×
×
homepage logo

The Optimist’s Creed

By Merrill Ogden - | Sep 7, 2022

Last week, I was listening to one of our Sanpete radio stations (KMTI) and heard the little message show “Focus on the Family.” Part of the day’s message was something which I thought was good advice.

The advice could be summed up in this concept: If something doesn’t happen the way we expect it to happen, we should always assume a positive reason first. Many of us have developed a habit of thinking of things negatively first.

One example given on the radio show was that if a spouse is late coming home from work, the first assumption should be that something came up that delayed them; not that they are having an affair.

There are lots of situations in life when people say and do things that I don’t expect. I admit, I frequently go to the negative way of thinking. I automatically feel like I know what motivated what was said or done. Then, I often find out that there is more to the story than I thought.

I think this all ties into the concept of optimism. The word optimism comes from the Latin word “optimus,” which means “best.” An optimist believes that good things or the best things will happen. I need to work on being more optimistic.

Some time ago, I heard a young lady give a talk in church about optimism. After the service, I asked her if I could get a copy of the part of her talk which I’ve been told is known as “The Optimist’s Creed.” I was impressed by it and thought it was good advice. Here it is:

Promise yourself to be so strong that nothing can disturb your peace of mind. To talk health, happiness and prosperity to every person you meet. To make all your friends feel that there is something in them.

To look at the sunny side of everything and make your optimism come true. To think only of the best, to work only for the best and expect only the best. To be just as enthusiastic about the success of others as you are about your own.

To forget the mistakes of the past and press onto the greater achievements of the future. To wear a cheerful countenance at all times and give every living creature you meet a smile.

To give so much time to the improvement of yourself that you have no time to criticize others. To be too large for worry, too noble for anger, too strong for fear and too happy to permit the presence of trouble. (attributed to Christian D. Larson)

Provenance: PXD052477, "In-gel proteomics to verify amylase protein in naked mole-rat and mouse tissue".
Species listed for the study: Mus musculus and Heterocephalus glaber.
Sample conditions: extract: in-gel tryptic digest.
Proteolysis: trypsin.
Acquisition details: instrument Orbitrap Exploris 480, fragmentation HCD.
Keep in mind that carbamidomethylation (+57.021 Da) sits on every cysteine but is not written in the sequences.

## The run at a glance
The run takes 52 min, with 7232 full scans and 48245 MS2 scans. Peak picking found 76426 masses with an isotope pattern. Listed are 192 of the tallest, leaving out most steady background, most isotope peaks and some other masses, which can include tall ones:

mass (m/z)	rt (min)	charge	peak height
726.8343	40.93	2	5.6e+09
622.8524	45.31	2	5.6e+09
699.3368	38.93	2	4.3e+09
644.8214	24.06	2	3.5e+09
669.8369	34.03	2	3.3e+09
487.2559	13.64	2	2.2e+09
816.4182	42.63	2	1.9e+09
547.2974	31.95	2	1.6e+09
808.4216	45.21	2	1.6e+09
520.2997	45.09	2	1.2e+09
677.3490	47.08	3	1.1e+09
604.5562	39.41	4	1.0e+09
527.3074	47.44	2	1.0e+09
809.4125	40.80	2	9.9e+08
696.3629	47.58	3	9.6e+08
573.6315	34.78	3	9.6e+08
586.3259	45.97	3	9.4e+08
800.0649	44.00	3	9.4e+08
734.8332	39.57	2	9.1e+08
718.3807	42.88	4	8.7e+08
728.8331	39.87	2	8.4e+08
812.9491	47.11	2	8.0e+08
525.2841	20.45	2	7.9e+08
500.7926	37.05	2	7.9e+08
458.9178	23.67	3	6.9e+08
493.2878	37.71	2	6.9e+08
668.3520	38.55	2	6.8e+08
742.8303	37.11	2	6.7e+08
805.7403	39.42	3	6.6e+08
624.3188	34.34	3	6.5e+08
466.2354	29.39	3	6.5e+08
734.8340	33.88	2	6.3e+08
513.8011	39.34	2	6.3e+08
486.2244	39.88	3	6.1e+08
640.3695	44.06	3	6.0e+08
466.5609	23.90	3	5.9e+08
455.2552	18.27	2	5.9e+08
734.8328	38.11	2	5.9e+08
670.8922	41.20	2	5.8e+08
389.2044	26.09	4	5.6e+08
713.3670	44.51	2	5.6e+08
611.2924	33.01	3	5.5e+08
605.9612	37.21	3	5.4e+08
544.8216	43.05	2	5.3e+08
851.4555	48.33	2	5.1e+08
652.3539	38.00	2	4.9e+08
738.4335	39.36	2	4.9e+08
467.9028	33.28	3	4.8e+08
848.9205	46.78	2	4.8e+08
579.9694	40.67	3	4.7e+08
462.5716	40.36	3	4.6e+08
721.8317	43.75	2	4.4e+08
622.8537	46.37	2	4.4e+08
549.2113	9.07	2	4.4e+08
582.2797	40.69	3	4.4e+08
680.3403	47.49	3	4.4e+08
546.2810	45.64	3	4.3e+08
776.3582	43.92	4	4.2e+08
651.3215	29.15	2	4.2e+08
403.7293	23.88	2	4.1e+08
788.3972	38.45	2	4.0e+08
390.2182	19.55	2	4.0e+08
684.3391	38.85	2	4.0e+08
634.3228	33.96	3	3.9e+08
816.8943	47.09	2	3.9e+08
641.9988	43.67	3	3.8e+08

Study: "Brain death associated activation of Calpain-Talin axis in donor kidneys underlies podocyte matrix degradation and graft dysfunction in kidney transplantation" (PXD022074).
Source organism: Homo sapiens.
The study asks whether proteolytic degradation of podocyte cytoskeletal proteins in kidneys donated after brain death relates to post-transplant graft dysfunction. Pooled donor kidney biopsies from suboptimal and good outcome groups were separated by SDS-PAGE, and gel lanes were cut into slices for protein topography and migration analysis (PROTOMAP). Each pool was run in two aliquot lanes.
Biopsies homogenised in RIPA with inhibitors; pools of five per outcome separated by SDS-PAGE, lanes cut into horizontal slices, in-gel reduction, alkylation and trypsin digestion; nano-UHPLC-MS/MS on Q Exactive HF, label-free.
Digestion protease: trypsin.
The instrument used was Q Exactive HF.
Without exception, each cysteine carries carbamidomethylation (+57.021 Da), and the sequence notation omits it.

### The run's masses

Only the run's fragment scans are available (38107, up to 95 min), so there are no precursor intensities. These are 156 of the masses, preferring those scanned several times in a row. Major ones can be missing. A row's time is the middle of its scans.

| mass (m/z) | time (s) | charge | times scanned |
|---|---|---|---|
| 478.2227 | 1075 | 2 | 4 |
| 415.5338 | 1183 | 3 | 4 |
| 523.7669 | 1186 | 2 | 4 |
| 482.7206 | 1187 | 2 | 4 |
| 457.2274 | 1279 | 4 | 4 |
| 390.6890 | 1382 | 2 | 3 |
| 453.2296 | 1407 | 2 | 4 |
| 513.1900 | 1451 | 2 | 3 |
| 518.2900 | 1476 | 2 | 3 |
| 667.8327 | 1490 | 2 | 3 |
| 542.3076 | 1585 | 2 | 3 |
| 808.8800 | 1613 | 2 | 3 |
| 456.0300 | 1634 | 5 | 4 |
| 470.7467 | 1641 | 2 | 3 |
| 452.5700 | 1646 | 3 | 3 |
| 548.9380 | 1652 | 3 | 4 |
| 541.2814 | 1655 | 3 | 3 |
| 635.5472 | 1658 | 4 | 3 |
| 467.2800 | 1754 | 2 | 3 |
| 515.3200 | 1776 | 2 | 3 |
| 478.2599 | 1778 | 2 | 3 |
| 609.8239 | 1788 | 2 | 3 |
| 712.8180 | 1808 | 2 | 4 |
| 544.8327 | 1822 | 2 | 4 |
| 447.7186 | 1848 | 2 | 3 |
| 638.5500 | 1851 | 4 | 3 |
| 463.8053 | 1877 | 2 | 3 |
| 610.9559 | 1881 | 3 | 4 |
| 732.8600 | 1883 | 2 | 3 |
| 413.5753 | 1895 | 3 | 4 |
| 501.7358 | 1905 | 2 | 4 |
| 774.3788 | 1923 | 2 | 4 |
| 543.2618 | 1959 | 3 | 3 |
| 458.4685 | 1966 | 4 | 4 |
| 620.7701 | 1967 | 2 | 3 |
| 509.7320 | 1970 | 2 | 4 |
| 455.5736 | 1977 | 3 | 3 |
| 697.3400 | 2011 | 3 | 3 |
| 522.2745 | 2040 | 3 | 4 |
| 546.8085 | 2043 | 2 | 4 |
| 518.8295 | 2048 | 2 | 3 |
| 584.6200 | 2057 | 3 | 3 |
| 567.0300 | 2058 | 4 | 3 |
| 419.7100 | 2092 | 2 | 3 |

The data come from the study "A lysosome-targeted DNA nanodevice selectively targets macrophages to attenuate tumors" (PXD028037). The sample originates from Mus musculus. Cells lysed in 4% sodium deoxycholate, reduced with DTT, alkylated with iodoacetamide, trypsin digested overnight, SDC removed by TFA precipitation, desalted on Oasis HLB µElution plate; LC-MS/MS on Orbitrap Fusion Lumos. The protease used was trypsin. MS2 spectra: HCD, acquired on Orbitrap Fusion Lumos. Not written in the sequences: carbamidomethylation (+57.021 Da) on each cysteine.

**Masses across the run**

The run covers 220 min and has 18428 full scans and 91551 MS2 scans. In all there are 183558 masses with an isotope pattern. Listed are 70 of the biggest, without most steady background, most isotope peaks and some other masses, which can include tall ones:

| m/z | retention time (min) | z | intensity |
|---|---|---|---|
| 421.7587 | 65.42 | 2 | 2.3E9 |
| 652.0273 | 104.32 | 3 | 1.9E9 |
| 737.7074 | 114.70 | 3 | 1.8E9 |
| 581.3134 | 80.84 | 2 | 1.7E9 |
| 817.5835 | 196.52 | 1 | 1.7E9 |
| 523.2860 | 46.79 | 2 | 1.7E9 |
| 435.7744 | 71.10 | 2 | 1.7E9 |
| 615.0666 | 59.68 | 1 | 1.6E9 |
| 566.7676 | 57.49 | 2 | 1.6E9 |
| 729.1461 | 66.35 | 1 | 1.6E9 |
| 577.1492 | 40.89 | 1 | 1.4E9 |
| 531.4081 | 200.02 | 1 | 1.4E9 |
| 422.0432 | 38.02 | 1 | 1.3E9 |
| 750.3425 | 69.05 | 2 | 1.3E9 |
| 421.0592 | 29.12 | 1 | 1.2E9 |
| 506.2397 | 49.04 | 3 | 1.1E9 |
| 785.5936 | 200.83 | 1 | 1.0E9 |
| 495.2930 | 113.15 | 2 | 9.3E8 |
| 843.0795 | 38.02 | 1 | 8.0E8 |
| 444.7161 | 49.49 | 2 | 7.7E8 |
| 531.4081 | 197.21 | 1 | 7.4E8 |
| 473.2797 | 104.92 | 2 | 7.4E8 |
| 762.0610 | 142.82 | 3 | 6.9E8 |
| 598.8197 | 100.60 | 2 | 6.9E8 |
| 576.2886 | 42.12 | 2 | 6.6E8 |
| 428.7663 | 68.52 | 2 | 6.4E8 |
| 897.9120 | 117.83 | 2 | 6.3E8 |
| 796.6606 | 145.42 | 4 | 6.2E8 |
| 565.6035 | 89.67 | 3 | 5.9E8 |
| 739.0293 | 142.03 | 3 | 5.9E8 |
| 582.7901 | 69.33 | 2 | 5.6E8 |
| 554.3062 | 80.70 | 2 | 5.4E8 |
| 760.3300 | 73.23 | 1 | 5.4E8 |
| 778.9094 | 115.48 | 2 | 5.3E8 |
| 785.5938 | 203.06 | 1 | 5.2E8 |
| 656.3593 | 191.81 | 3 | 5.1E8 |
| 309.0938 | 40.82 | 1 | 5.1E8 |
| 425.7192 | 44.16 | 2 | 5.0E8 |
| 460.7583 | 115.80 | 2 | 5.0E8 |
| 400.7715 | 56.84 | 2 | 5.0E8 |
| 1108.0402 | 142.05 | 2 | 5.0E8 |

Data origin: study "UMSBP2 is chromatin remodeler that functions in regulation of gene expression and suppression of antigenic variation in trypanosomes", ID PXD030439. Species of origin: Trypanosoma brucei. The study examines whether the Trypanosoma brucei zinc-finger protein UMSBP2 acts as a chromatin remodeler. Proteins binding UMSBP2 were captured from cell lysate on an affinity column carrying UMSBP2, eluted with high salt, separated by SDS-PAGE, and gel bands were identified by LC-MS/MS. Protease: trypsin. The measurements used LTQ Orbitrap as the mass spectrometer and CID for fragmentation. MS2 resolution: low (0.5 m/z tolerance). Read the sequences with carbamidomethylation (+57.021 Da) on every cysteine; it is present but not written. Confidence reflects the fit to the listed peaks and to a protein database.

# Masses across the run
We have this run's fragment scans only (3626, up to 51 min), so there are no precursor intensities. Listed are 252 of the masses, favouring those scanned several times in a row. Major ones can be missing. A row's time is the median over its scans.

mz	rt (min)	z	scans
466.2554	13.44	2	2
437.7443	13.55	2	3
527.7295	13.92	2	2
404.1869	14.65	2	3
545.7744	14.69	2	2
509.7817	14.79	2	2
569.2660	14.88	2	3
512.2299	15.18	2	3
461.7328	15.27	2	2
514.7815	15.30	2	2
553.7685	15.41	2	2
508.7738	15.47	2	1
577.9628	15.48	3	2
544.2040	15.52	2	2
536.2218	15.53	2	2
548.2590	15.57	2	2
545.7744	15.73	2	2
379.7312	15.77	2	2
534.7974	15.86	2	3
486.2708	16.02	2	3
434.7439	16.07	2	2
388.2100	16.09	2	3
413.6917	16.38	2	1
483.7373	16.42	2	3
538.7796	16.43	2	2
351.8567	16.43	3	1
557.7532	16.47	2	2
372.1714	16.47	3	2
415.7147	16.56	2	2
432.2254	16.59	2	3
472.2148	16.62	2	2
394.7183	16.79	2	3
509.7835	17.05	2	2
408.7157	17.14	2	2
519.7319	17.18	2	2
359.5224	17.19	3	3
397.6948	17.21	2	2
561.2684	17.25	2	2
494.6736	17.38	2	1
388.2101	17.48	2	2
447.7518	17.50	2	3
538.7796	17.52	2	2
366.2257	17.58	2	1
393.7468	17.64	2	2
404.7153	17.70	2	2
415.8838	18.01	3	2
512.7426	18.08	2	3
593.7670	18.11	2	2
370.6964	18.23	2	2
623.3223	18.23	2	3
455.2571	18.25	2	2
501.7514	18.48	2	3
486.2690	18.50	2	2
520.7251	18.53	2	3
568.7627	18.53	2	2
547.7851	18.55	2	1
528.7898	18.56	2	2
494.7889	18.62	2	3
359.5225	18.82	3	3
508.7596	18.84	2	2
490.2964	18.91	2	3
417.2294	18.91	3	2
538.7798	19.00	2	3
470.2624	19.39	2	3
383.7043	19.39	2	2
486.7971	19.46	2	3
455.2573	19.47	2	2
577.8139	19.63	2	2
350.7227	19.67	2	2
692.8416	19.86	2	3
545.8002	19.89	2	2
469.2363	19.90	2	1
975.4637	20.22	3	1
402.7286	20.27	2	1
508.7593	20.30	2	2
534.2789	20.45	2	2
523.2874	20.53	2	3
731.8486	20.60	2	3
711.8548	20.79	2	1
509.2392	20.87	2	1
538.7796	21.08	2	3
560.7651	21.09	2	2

I know some people in Sanpete who seem to be attempting to practice this creed. I admire them and their efforts. I too try to put some of these goals into my struggles for self-improvement. It ain’t easy!

I am aware of many fellow Sanpeters who are a huge distance further along the path of meeting life’s obstacles with calm optimism and a forgiving, nonjudgmental, cheerful heart than I ever hope to be. (There are a few though in that number that I suspect are doing it with the aid of pharmaceuticals.)

Really though, there are people here who deserve sainthood for the way they handle their lives and meet the bumps that are in the roads that they travel. You know them too.

They are steady, cheerful, genuine, salt-of-the-earth people. To be in their company is a pleasure. To visit with them is to have someone who is truly interested in you and your life. They are also the ones who are willing to share aspects of their lives on a level that has meaning and empathetic value.

Then there is the other category of people who just seem to have come a long way in perfecting the “Optimist’s Creed.” These are the ones who are often annoying to me. I can’t quite put my finger on what it is about them. The word that comes to mind is “artificial” and maybe the word “ostentatious.” (Are my negative thinking patterns at work here?)

They are the ones who “wear a cheerful countenance” to the point of making me want to grab them by the shoulders and shake them while yelling: “Get Real!”

So, Sanpete, here is my plea. Let’s be optimists; but let’s be optimists with a down to earth human attitude. Let’s face our obstacles with hearts and minds committed to cheerful problem solving. As I heard the father of a friend of mine say once twisting a familiar saying, “Grab the bull by the tail and look it right in the eye.”

We’ve got much in Sanpete to promote optimism. As some have told me in the past, “We’ve been down so long here in Sanpete there’s only one way to go and that’s up!” Now that’s a good Sanpete brand of optimism, isn’t it? — Merrill

Newsletter

Join thousands already receiving our daily newsletter.

I'm interested in (please check all that apply)